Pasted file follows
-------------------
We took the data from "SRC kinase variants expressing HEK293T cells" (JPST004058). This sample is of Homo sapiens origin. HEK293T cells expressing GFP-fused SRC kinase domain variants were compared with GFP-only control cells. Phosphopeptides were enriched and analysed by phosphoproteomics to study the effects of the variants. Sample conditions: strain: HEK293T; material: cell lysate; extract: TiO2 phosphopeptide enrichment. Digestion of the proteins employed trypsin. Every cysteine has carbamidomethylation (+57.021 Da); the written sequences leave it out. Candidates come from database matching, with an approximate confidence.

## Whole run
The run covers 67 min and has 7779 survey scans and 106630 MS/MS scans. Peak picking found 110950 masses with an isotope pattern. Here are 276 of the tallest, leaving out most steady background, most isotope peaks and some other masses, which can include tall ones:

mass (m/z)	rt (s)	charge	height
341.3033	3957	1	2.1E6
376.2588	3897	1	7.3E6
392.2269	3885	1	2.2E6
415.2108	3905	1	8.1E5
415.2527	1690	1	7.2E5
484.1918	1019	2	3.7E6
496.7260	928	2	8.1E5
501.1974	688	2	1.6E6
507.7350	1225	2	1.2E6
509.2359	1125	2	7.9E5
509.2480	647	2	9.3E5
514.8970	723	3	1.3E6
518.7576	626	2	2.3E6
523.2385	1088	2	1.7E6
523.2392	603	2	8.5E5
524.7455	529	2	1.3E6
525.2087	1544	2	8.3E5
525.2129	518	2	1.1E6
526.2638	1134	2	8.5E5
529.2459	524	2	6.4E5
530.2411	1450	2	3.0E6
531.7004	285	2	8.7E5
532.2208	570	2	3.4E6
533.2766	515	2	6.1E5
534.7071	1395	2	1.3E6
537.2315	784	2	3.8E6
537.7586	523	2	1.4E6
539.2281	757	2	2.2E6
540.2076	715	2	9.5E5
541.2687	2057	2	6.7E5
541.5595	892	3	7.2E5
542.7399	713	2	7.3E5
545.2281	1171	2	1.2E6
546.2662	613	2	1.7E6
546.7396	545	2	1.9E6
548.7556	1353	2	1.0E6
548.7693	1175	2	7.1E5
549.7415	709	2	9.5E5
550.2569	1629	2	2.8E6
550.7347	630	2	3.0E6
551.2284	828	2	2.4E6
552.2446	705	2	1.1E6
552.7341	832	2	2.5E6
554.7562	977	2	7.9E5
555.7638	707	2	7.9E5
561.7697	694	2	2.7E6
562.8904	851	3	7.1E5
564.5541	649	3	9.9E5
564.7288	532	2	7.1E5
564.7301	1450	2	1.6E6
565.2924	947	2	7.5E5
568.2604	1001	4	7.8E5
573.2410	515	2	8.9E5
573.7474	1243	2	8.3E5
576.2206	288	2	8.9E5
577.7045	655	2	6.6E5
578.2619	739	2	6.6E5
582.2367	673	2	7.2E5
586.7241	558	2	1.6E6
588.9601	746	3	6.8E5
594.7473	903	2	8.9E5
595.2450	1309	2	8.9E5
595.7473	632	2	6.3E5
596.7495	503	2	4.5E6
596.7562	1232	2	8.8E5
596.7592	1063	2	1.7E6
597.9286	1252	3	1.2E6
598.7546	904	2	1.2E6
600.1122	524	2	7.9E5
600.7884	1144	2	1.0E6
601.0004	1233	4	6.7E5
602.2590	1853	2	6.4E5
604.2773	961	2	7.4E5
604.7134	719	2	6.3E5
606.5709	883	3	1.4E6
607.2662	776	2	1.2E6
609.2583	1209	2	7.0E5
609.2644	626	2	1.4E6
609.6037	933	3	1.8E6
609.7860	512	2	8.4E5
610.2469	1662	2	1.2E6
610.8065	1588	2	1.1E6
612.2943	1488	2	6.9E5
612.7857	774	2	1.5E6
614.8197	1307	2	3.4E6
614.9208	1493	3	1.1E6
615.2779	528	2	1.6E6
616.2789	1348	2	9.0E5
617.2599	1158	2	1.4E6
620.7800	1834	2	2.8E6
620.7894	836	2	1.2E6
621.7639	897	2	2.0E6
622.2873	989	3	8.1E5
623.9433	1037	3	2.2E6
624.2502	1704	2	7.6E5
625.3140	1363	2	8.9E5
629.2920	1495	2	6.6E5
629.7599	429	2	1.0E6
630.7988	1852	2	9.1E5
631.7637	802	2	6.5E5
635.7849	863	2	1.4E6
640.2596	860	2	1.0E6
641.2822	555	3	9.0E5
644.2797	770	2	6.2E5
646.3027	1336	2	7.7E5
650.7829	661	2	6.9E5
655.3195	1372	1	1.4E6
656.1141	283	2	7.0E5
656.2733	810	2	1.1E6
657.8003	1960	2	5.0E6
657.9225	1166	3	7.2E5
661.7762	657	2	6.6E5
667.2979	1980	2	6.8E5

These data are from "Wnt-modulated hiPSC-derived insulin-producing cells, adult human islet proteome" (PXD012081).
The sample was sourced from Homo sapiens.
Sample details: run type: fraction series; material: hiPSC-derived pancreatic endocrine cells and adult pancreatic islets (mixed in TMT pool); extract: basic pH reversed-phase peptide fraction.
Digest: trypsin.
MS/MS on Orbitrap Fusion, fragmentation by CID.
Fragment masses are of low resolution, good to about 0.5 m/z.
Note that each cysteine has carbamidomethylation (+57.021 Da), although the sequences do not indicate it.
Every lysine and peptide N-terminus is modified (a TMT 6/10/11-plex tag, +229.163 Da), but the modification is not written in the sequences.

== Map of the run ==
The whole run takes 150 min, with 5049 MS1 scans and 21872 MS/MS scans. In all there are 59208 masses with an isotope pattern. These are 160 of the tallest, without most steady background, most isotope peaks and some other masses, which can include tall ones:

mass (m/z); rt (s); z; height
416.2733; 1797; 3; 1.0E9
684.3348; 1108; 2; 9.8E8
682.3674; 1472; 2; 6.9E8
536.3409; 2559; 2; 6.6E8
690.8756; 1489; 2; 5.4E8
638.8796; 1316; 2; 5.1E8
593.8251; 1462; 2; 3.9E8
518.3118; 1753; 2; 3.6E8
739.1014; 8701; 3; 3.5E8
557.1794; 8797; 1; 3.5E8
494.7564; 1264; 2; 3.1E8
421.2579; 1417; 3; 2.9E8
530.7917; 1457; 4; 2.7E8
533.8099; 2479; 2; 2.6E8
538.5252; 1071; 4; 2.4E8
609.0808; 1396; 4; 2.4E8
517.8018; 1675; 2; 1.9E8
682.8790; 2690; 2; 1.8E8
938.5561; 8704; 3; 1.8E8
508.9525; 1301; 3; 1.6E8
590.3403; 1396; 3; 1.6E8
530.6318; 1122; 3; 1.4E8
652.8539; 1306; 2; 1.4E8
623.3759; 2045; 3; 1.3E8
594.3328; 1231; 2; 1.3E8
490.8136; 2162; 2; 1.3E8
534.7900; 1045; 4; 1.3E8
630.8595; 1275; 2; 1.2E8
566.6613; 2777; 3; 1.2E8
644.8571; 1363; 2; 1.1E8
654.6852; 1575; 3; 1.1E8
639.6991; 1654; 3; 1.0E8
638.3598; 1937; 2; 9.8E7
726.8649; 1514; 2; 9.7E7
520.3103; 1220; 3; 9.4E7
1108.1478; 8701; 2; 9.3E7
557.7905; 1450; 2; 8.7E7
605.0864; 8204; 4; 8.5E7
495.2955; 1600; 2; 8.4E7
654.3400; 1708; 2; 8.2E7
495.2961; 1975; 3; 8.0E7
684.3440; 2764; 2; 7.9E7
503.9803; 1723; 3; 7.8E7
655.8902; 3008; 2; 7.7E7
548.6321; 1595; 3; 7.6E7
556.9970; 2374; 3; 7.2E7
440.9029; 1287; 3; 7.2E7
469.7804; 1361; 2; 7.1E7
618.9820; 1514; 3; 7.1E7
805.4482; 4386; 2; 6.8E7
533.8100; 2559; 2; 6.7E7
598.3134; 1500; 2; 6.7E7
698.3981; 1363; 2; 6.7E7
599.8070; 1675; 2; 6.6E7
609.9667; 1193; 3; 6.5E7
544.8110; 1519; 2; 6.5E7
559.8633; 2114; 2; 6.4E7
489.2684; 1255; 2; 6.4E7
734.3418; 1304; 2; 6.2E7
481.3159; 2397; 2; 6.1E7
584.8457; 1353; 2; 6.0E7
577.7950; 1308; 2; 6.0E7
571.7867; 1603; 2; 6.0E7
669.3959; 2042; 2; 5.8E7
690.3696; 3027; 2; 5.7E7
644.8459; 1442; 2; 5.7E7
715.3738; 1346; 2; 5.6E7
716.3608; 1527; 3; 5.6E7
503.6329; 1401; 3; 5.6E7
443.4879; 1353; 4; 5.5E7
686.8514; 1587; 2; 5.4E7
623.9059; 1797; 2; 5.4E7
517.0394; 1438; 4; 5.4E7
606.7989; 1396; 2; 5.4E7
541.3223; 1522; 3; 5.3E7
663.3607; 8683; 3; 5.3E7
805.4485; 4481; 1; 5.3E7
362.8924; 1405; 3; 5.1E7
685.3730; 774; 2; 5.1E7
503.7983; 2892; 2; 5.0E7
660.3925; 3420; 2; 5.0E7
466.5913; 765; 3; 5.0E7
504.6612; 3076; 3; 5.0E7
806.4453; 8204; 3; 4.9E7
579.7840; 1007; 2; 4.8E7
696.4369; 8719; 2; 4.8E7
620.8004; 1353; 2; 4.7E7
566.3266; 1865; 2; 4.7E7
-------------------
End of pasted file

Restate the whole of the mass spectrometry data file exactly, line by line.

We took the data from "SRC kinase variants expressing HEK293T cells" (JPST004058). This sample is of Homo sapiens origin. HEK293T cells expressing GFP-fused SRC kinase domain variants were compared with GFP-only control cells. Phosphopeptides were enriched and analysed by phosphoproteomics to study the effects of the variants. Sample conditions: strain: HEK293T; material: cell lysate; extract: TiO2 phosphopeptide enrichment. Digestion of the proteins employed trypsin. Every cysteine has carbamidomethylation (+57.021 Da); the written sequences leave it out. Candidates come from database matching, with an approximate confidence.

## Whole run
The run covers 67 min and has 7779 survey scans and 106630 MS/MS scans. Peak picking found 110950 masses with an isotope pattern. Here are 276 of the tallest, leaving out most steady background, most isotope peaks and some other masses, which can include tall ones:

mass (m/z)	rt (s)	charge	height
341.3033	3957	1	2.1E6
376.2588	3897	1	7.3E6
392.2269	3885	1	2.2E6
415.2108	3905	1	8.1E5
415.2527	1690	1	7.2E5
484.1918	1019	2	3.7E6
496.7260	928	2	8.1E5
501.1974	688	2	1.6E6
507.7350	1225	2	1.2E6
509.2359	1125	2	7.9E5
509.2480	647	2	9.3E5
514.8970	723	3	1.3E6
518.7576	626	2	2.3E6
523.2385	1088	2	1.7E6
523.2392	603	2	8.5E5
524.7455	529	2	1.3E6
525.2087	1544	2	8.3E5
525.2129	518	2	1.1E6
526.2638	1134	2	8.5E5
529.2459	524	2	6.4E5
530.2411	1450	2	3.0E6
531.7004	285	2	8.7E5
532.2208	570	2	3.4E6
533.2766	515	2	6.1E5
534.7071	1395	2	1.3E6
537.2315	784	2	3.8E6
537.7586	523	2	1.4E6
539.2281	757	2	2.2E6
540.2076	715	2	9.5E5
541.2687	2057	2	6.7E5
541.5595	892	3	7.2E5
542.7399	713	2	7.3E5
545.2281	1171	2	1.2E6
546.2662	613	2	1.7E6
546.7396	545	2	1.9E6
548.7556	1353	2	1.0E6
548.7693	1175	2	7.1E5
549.7415	709	2	9.5E5
550.2569	1629	2	2.8E6
550.7347	630	2	3.0E6
551.2284	828	2	2.4E6
552.2446	705	2	1.1E6
552.7341	832	2	2.5E6
554.7562	977	2	7.9E5
555.7638	707	2	7.9E5
561.7697	694	2	2.7E6
562.8904	851	3	7.1E5
564.5541	649	3	9.9E5
564.7288	532	2	7.1E5
564.7301	1450	2	1.6E6
565.2924	947	2	7.5E5
568.2604	1001	4	7.8E5
573.2410	515	2	8.9E5
573.7474	1243	2	8.3E5
576.2206	288	2	8.9E5
577.7045	655	2	6.6E5
578.2619	739	2	6.6E5
582.2367	673	2	7.2E5
586.7241	558	2	1.6E6
588.9601	746	3	6.8E5
594.7473	903	2	8.9E5
595.2450	1309	2	8.9E5
595.7473	632	2	6.3E5
596.7495	503	2	4.5E6
596.7562	1232	2	8.8E5
596.7592	1063	2	1.7E6
597.9286	1252	3	1.2E6
598.7546	904	2	1.2E6
600.1122	524	2	7.9E5
600.7884	1144	2	1.0E6
601.0004	1233	4	6.7E5
602.2590	1853	2	6.4E5
604.2773	961	2	7.4E5
604.7134	719	2	6.3E5
606.5709	883	3	1.4E6
607.2662	776	2	1.2E6
609.2583	1209	2	7.0E5
609.2644	626	2	1.4E6
609.6037	933	3	1.8E6
609.7860	512	2	8.4E5
610.2469	1662	2	1.2E6
610.8065	1588	2	1.1E6
612.2943	1488	2	6.9E5
612.7857	774	2	1.5E6
614.8197	1307	2	3.4E6
614.9208	1493	3	1.1E6
615.2779	528	2	1.6E6
616.2789	1348	2	9.0E5
617.2599	1158	2	1.4E6
620.7800	1834	2	2.8E6
620.7894	836	2	1.2E6
621.7639	897	2	2.0E6
622.2873	989	3	8.1E5
623.9433	1037	3	2.2E6
624.2502	1704	2	7.6E5
625.3140	1363	2	8.9E5
629.2920	1495	2	6.6E5
629.7599	429	2	1.0E6
630.7988	1852	2	9.1E5
631.7637	802	2	6.5E5
635.7849	863	2	1.4E6
640.2596	860	2	1.0E6
641.2822	555	3	9.0E5
644.2797	770	2	6.2E5
646.3027	1336	2	7.7E5
650.7829	661	2	6.9E5
655.3195	1372	1	1.4E6
656.1141	283	2	7.0E5
656.2733	810	2	1.1E6
657.8003	1960	2	5.0E6
657.9225	1166	3	7.2E5
661.7762	657	2	6.6E5
667.2979	1980	2	6.8E5

These data are from "Wnt-modulated hiPSC-derived insulin-producing cells, adult human islet proteome" (PXD012081).
The sample was sourced from Homo sapiens.
Sample details: run type: fraction series; material: hiPSC-derived pancreatic endocrine cells and adult pancreatic islets (mixed in TMT pool); extract: basic pH reversed-phase peptide fraction.
Digest: trypsin.
MS/MS on Orbitrap Fusion, fragmentation by CID.
Fragment masses are of low resolution, good to about 0.5 m/z.
Note that each cysteine has carbamidomethylation (+57.021 Da), although the sequences do not indicate it.
Every lysine and peptide N-terminus is modified (a TMT 6/10/11-plex tag, +229.163 Da), but the modification is not written in the sequences.

== Map of the run ==
The whole run takes 150 min, with 5049 MS1 scans and 21872 MS/MS scans. In all there are 59208 masses with an isotope pattern. These are 160 of the tallest, without most steady background, most isotope peaks and some other masses, which can include tall ones:

mass (m/z); rt (s); z; height
416.2733; 1797; 3; 1.0E9
684.3348; 1108; 2; 9.8E8
682.3674; 1472; 2; 6.9E8
536.3409; 2559; 2; 6.6E8
690.8756; 1489; 2; 5.4E8
638.8796; 1316; 2; 5.1E8
593.8251; 1462; 2; 3.9E8
518.3118; 1753; 2; 3.6E8
739.1014; 8701; 3; 3.5E8
557.1794; 8797; 1; 3.5E8
494.7564; 1264; 2; 3.1E8
421.2579; 1417; 3; 2.9E8
530.7917; 1457; 4; 2.7E8
533.8099; 2479; 2; 2.6E8
538.5252; 1071; 4; 2.4E8
609.0808; 1396; 4; 2.4E8
517.8018; 1675; 2; 1.9E8
682.8790; 2690; 2; 1.8E8
938.5561; 8704; 3; 1.8E8
508.9525; 1301; 3; 1.6E8
590.3403; 1396; 3; 1.6E8
530.6318; 1122; 3; 1.4E8
652.8539; 1306; 2; 1.4E8
623.3759; 2045; 3; 1.3E8
594.3328; 1231; 2; 1.3E8
490.8136; 2162; 2; 1.3E8
534.7900; 1045; 4; 1.3E8
630.8595; 1275; 2; 1.2E8
566.6613; 2777; 3; 1.2E8
644.8571; 1363; 2; 1.1E8
654.6852; 1575; 3; 1.1E8
639.6991; 1654; 3; 1.0E8
638.3598; 1937; 2; 9.8E7
726.8649; 1514; 2; 9.7E7
520.3103; 1220; 3; 9.4E7
1108.1478; 8701; 2; 9.3E7
557.7905; 1450; 2; 8.7E7
605.0864; 8204; 4; 8.5E7
495.2955; 1600; 2; 8.4E7
654.3400; 1708; 2; 8.2E7
495.2961; 1975; 3; 8.0E7
684.3440; 2764; 2; 7.9E7
503.9803; 1723; 3; 7.8E7
655.8902; 3008; 2; 7.7E7
548.6321; 1595; 3; 7.6E7
556.9970; 2374; 3; 7.2E7
440.9029; 1287; 3; 7.2E7
469.7804; 1361; 2; 7.1E7
618.9820; 1514; 3; 7.1E7
805.4482; 4386; 2; 6.8E7
533.8100; 2559; 2; 6.7E7
598.3134; 1500; 2; 6.7E7
698.3981; 1363; 2; 6.7E7
599.8070; 1675; 2; 6.6E7
609.9667; 1193; 3; 6.5E7
544.8110; 1519; 2; 6.5E7
559.8633; 2114; 2; 6.4E7
489.2684; 1255; 2; 6.4E7
734.3418; 1304; 2; 6.2E7
481.3159; 2397; 2; 6.1E7
584.8457; 1353; 2; 6.0E7
577.7950; 1308; 2; 6.0E7
571.7867; 1603; 2; 6.0E7
669.3959; 2042; 2; 5.8E7
690.3696; 3027; 2; 5.7E7
644.8459; 1442; 2; 5.7E7
715.3738; 1346; 2; 5.6E7
716.3608; 1527; 3; 5.6E7
503.6329; 1401; 3; 5.6E7
443.4879; 1353; 4; 5.5E7
686.8514; 1587; 2; 5.4E7
623.9059; 1797; 2; 5.4E7
517.0394; 1438; 4; 5.4E7
606.7989; 1396; 2; 5.4E7
541.3223; 1522; 3; 5.3E7
663.3607; 8683; 3; 5.3E7
805.4485; 4481; 1; 5.3E7
362.8924; 1405; 3; 5.1E7
685.3730; 774; 2; 5.1E7
503.7983; 2892; 2; 5.0E7
660.3925; 3420; 2; 5.0E7
466.5913; 765; 3; 5.0E7
504.6612; 3076; 3; 5.0E7
806.4453; 8204; 3; 4.9E7
579.7840; 1007; 2; 4.8E7
696.4369; 8719; 2; 4.8E7
620.8004; 1353; 2; 4.7E7
566.3266; 1865; 2; 4.7E7